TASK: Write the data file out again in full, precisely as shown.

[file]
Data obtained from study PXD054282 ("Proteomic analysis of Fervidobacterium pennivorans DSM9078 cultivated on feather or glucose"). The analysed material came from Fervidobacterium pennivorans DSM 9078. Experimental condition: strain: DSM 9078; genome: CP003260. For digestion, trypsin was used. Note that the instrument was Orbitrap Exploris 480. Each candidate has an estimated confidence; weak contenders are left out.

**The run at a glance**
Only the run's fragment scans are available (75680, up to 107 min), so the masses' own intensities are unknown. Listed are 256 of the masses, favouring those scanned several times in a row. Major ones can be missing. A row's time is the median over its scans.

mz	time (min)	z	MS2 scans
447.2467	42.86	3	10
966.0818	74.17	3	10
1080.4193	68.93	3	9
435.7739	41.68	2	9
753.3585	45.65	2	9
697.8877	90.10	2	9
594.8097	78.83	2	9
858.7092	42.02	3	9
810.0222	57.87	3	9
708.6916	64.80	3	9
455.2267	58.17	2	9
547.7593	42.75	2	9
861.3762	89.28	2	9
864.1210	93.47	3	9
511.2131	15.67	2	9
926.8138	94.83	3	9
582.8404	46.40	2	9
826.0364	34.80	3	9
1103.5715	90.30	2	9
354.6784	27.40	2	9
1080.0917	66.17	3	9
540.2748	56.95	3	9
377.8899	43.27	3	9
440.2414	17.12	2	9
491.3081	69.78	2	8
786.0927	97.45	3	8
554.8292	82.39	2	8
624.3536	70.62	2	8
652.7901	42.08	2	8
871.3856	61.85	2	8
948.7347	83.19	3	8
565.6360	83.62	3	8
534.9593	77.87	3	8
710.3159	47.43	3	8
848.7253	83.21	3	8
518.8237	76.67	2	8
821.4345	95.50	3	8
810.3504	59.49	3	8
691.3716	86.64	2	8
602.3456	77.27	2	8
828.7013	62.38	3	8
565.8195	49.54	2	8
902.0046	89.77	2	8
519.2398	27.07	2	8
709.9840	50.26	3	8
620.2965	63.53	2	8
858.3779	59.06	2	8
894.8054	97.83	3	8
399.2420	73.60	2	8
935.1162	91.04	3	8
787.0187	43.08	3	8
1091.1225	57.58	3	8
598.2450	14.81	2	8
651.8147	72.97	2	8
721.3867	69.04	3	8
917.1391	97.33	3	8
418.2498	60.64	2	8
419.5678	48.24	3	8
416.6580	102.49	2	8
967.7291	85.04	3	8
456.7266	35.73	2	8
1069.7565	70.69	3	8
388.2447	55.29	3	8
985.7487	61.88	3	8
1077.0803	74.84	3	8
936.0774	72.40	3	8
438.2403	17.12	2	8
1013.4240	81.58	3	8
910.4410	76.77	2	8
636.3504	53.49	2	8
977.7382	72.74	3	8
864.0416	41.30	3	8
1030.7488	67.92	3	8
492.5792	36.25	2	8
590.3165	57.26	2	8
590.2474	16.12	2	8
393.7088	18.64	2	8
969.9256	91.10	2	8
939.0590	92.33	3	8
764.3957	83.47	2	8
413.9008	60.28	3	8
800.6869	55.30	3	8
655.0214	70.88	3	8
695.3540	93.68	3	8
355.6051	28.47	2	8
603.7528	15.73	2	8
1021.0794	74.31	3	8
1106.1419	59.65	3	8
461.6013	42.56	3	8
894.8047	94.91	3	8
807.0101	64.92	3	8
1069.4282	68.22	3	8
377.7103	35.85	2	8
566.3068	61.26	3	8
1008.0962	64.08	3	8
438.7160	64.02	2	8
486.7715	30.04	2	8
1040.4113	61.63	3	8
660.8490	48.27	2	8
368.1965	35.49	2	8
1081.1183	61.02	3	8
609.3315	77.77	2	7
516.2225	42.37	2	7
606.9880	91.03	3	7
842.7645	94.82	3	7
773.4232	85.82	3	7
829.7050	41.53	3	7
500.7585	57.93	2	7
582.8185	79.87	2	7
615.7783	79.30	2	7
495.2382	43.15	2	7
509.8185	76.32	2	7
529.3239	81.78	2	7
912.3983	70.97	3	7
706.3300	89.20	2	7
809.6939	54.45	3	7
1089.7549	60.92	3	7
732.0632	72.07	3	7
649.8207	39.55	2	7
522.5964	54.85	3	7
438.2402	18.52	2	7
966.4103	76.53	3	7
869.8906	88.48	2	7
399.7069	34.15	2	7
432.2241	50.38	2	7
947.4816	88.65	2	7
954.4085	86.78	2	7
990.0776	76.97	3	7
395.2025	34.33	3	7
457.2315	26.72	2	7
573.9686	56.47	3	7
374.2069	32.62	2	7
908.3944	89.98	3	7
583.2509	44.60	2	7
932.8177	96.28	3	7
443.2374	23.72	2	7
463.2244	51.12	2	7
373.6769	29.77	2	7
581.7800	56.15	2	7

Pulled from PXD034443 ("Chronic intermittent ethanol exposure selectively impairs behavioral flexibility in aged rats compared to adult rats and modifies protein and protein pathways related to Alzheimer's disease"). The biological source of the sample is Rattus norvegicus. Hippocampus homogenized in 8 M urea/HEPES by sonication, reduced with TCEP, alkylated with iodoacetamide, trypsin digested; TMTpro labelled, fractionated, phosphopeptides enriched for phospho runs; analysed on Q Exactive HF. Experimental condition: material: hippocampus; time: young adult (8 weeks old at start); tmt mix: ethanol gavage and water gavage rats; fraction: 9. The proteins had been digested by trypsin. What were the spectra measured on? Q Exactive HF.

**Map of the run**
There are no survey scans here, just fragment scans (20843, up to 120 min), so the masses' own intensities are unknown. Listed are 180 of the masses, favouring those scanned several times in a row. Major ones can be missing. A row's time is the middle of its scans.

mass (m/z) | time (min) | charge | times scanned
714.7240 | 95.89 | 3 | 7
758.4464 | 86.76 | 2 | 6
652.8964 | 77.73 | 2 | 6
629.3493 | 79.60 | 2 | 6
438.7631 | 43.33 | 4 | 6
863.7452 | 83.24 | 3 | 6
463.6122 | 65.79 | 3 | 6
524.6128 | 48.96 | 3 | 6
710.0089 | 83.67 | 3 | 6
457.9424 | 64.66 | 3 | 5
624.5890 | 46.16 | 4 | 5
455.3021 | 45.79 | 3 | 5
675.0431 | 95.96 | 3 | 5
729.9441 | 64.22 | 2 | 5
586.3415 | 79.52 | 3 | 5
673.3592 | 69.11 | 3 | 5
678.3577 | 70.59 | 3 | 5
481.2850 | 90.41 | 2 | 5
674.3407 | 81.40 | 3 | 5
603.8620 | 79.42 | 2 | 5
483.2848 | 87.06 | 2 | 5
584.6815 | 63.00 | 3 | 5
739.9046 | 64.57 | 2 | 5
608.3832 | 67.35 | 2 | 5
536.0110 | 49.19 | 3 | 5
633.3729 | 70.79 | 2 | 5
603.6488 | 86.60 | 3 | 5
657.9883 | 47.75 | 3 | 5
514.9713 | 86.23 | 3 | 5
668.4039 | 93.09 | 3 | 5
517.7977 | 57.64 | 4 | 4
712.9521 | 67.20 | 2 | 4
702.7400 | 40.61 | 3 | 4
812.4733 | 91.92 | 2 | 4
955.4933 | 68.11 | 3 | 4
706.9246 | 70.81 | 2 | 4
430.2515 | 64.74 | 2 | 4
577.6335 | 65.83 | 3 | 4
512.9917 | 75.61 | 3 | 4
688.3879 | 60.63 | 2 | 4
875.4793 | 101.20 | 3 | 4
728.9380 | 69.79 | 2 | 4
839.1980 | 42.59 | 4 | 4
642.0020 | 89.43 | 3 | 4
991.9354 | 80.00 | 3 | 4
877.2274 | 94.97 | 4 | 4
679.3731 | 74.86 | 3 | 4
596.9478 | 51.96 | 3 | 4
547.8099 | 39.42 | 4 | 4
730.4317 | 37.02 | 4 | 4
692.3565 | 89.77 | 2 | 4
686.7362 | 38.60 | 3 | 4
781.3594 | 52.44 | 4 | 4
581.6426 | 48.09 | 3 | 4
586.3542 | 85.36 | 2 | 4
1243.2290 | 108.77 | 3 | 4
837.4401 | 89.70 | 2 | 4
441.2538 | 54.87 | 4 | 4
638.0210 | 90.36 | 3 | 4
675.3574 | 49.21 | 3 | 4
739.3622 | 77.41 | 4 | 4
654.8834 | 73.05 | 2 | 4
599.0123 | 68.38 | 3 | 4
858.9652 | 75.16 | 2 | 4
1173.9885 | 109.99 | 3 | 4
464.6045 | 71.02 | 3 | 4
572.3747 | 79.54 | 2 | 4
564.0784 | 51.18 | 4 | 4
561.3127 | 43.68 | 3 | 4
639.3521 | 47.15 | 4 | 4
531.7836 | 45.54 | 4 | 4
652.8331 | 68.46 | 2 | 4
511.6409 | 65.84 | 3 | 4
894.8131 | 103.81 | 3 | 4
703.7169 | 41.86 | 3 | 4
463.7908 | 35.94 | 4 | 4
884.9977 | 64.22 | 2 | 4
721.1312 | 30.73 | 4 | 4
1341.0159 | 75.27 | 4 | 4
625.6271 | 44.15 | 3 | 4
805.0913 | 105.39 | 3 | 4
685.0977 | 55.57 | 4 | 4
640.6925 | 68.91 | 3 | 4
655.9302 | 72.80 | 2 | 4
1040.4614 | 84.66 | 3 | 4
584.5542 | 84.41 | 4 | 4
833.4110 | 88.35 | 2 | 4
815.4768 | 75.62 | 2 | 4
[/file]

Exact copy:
Data obtained from study PXD054282 ("Proteomic analysis of Fervidobacterium pennivorans DSM9078 cultivated on feather or glucose"). The analysed material came from Fervidobacterium pennivorans DSM 9078. Experimental condition: strain: DSM 9078; genome: CP003260. For digestion, trypsin was used. Note that the instrument was Orbitrap Exploris 480. Each candidate has an estimated confidence; weak contenders are left out.

**The run at a glance**
Only the run's fragment scans are available (75680, up to 107 min), so the masses' own intensities are unknown. Listed are 256 of the masses, favouring those scanned several times in a row. Major ones can be missing. A row's time is the median over its scans.

mz	time (min)	z	MS2 scans
447.2467	42.86	3	10
966.0818	74.17	3	10
1080.4193	68.93	3	9
435.7739	41.68	2	9
753.3585	45.65	2	9
697.8877	90.10	2	9
594.8097	78.83	2	9
858.7092	42.02	3	9
810.0222	57.87	3	9
708.6916	64.80	3	9
455.2267	58.17	2	9
547.7593	42.75	2	9
861.3762	89.28	2	9
864.1210	93.47	3	9
511.2131	15.67	2	9
926.8138	94.83	3	9
582.8404	46.40	2	9
826.0364	34.80	3	9
1103.5715	90.30	2	9
354.6784	27.40	2	9
1080.0917	66.17	3	9
540.2748	56.95	3	9
377.8899	43.27	3	9
440.2414	17.12	2	9
491.3081	69.78	2	8
786.0927	97.45	3	8
554.8292	82.39	2	8
624.3536	70.62	2	8
652.7901	42.08	2	8
871.3856	61.85	2	8
948.7347	83.19	3	8
565.6360	83.62	3	8
534.9593	77.87	3	8
710.3159	47.43	3	8
848.7253	83.21	3	8
518.8237	76.67	2	8
821.4345	95.50	3	8
810.3504	59.49	3	8
691.3716	86.64	2	8
602.3456	77.27	2	8
828.7013	62.38	3	8
565.8195	49.54	2	8
902.0046	89.77	2	8
519.2398	27.07	2	8
709.9840	50.26	3	8
620.2965	63.53	2	8
858.3779	59.06	2	8
894.8054	97.83	3	8
399.2420	73.60	2	8
935.1162	91.04	3	8
787.0187	43.08	3	8
1091.1225	57.58	3	8
598.2450	14.81	2	8
651.8147	72.97	2	8
721.3867	69.04	3	8
917.1391	97.33	3	8
418.2498	60.64	2	8
419.5678	48.24	3	8
416.6580	102.49	2	8
967.7291	85.04	3	8
456.7266	35.73	2	8
1069.7565	70.69	3	8
388.2447	55.29	3	8
985.7487	61.88	3	8
1077.0803	74.84	3	8
936.0774	72.40	3	8
438.2403	17.12	2	8
1013.4240	81.58	3	8
910.4410	76.77	2	8
636.3504	53.49	2	8
977.7382	72.74	3	8
864.0416	41.30	3	8
1030.7488	67.92	3	8
492.5792	36.25	2	8
590.3165	57.26	2	8
590.2474	16.12	2	8
393.7088	18.64	2	8
969.9256	91.10	2	8
939.0590	92.33	3	8
764.3957	83.47	2	8
413.9008	60.28	3	8
800.6869	55.30	3	8
655.0214	70.88	3	8
695.3540	93.68	3	8
355.6051	28.47	2	8
603.7528	15.73	2	8
1021.0794	74.31	3	8
1106.1419	59.65	3	8
461.6013	42.56	3	8
894.8047	94.91	3	8
807.0101	64.92	3	8
1069.4282	68.22	3	8
377.7103	35.85	2	8
566.3068	61.26	3	8
1008.0962	64.08	3	8
438.7160	64.02	2	8
486.7715	30.04	2	8
1040.4113	61.63	3	8
660.8490	48.27	2	8
368.1965	35.49	2	8
1081.1183	61.02	3	8
609.3315	77.77	2	7
516.2225	42.37	2	7
606.9880	91.03	3	7
842.7645	94.82	3	7
773.4232	85.82	3	7
829.7050	41.53	3	7
500.7585	57.93	2	7
582.8185	79.87	2	7
615.7783	79.30	2	7
495.2382	43.15	2	7
509.8185	76.32	2	7
529.3239	81.78	2	7
912.3983	70.97	3	7
706.3300	89.20	2	7
809.6939	54.45	3	7
1089.7549	60.92	3	7
732.0632	72.07	3	7
649.8207	39.55	2	7
522.5964	54.85	3	7
438.2402	18.52	2	7
966.4103	76.53	3	7
869.8906	88.48	2	7
399.7069	34.15	2	7
432.2241	50.38	2	7
947.4816	88.65	2	7
954.4085	86.78	2	7
990.0776	76.97	3	7
395.2025	34.33	3	7
457.2315	26.72	2	7
573.9686	56.47	3	7
374.2069	32.62	2	7
908.3944	89.98	3	7
583.2509	44.60	2	7
932.8177	96.28	3	7
443.2374	23.72	2	7
463.2244	51.12	2	7
373.6769	29.77	2	7
581.7800	56.15	2	7

Pulled from PXD034443 ("Chronic intermittent ethanol exposure selectively impairs behavioral flexibility in aged rats compared to adult rats and modifies protein and protein pathways related to Alzheimer's disease"). The biological source of the sample is Rattus norvegicus. Hippocampus homogenized in 8 M urea/HEPES by sonication, reduced with TCEP, alkylated with iodoacetamide, trypsin digested; TMTpro labelled, fractionated, phosphopeptides enriched for phospho runs; analysed on Q Exactive HF. Experimental condition: material: hippocampus; time: young adult (8 weeks old at start); tmt mix: ethanol gavage and water gavage rats; fraction: 9. The proteins had been digested by trypsin. What were the spectra measured on? Q Exactive HF.

**Map of the run**
There are no survey scans here, just fragment scans (20843, up to 120 min), so the masses' own intensities are unknown. Listed are 180 of the masses, favouring those scanned several times in a row. Major ones can be missing. A row's time is the middle of its scans.

mass (m/z) | time (min) | charge | times scanned
714.7240 | 95.89 | 3 | 7
758.4464 | 86.76 | 2 | 6
652.8964 | 77.73 | 2 | 6
629.3493 | 79.60 | 2 | 6
438.7631 | 43.33 | 4 | 6
863.7452 | 83.24 | 3 | 6
463.6122 | 65.79 | 3 | 6
524.6128 | 48.96 | 3 | 6
710.0089 | 83.67 | 3 | 6
457.9424 | 64.66 | 3 | 5
624.5890 | 46.16 | 4 | 5
455.3021 | 45.79 | 3 | 5
675.0431 | 95.96 | 3 | 5
729.9441 | 64.22 | 2 | 5
586.3415 | 79.52 | 3 | 5
673.3592 | 69.11 | 3 | 5
678.3577 | 70.59 | 3 | 5
481.2850 | 90.41 | 2 | 5
674.3407 | 81.40 | 3 | 5
603.8620 | 79.42 | 2 | 5
483.2848 | 87.06 | 2 | 5
584.6815 | 63.00 | 3 | 5
739.9046 | 64.57 | 2 | 5
608.3832 | 67.35 | 2 | 5
536.0110 | 49.19 | 3 | 5
633.3729 | 70.79 | 2 | 5
603.6488 | 86.60 | 3 | 5
657.9883 | 47.75 | 3 | 5
514.9713 | 86.23 | 3 | 5
668.4039 | 93.09 | 3 | 5
517.7977 | 57.64 | 4 | 4
712.9521 | 67.20 | 2 | 4
702.7400 | 40.61 | 3 | 4
812.4733 | 91.92 | 2 | 4
955.4933 | 68.11 | 3 | 4
706.9246 | 70.81 | 2 | 4
430.2515 | 64.74 | 2 | 4
577.6335 | 65.83 | 3 | 4
512.9917 | 75.61 | 3 | 4
688.3879 | 60.63 | 2 | 4
875.4793 | 101.20 | 3 | 4
728.9380 | 69.79 | 2 | 4
839.1980 | 42.59 | 4 | 4
642.0020 | 89.43 | 3 | 4
991.9354 | 80.00 | 3 | 4
877.2274 | 94.97 | 4 | 4
679.3731 | 74.86 | 3 | 4
596.9478 | 51.96 | 3 | 4
547.8099 | 39.42 | 4 | 4
730.4317 | 37.02 | 4 | 4
692.3565 | 89.77 | 2 | 4
686.7362 | 38.60 | 3 | 4
781.3594 | 52.44 | 4 | 4
581.6426 | 48.09 | 3 | 4
586.3542 | 85.36 | 2 | 4
1243.2290 | 108.77 | 3 | 4
837.4401 | 89.70 | 2 | 4
441.2538 | 54.87 | 4 | 4
638.0210 | 90.36 | 3 | 4
675.3574 | 49.21 | 3 | 4
739.3622 | 77.41 | 4 | 4
654.8834 | 73.05 | 2 | 4
599.0123 | 68.38 | 3 | 4
858.9652 | 75.16 | 2 | 4
1173.9885 | 109.99 | 3 | 4
464.6045 | 71.02 | 3 | 4
572.3747 | 79.54 | 2 | 4
564.0784 | 51.18 | 4 | 4
561.3127 | 43.68 | 3 | 4
639.3521 | 47.15 | 4 | 4
531.7836 | 45.54 | 4 | 4
652.8331 | 68.46 | 2 | 4
511.6409 | 65.84 | 3 | 4
894.8131 | 103.81 | 3 | 4
703.7169 | 41.86 | 3 | 4
463.7908 | 35.94 | 4 | 4
884.9977 | 64.22 | 2 | 4
721.1312 | 30.73 | 4 | 4
1341.0159 | 75.27 | 4 | 4
625.6271 | 44.15 | 3 | 4
805.0913 | 105.39 | 3 | 4
685.0977 | 55.57 | 4 | 4
640.6925 | 68.91 | 3 | 4
655.9302 | 72.80 | 2 | 4
1040.4614 | 84.66 | 3 | 4
584.5542 | 84.41 | 4 | 4
833.4110 | 88.35 | 2 | 4
815.4768 | 75.62 | 2 | 4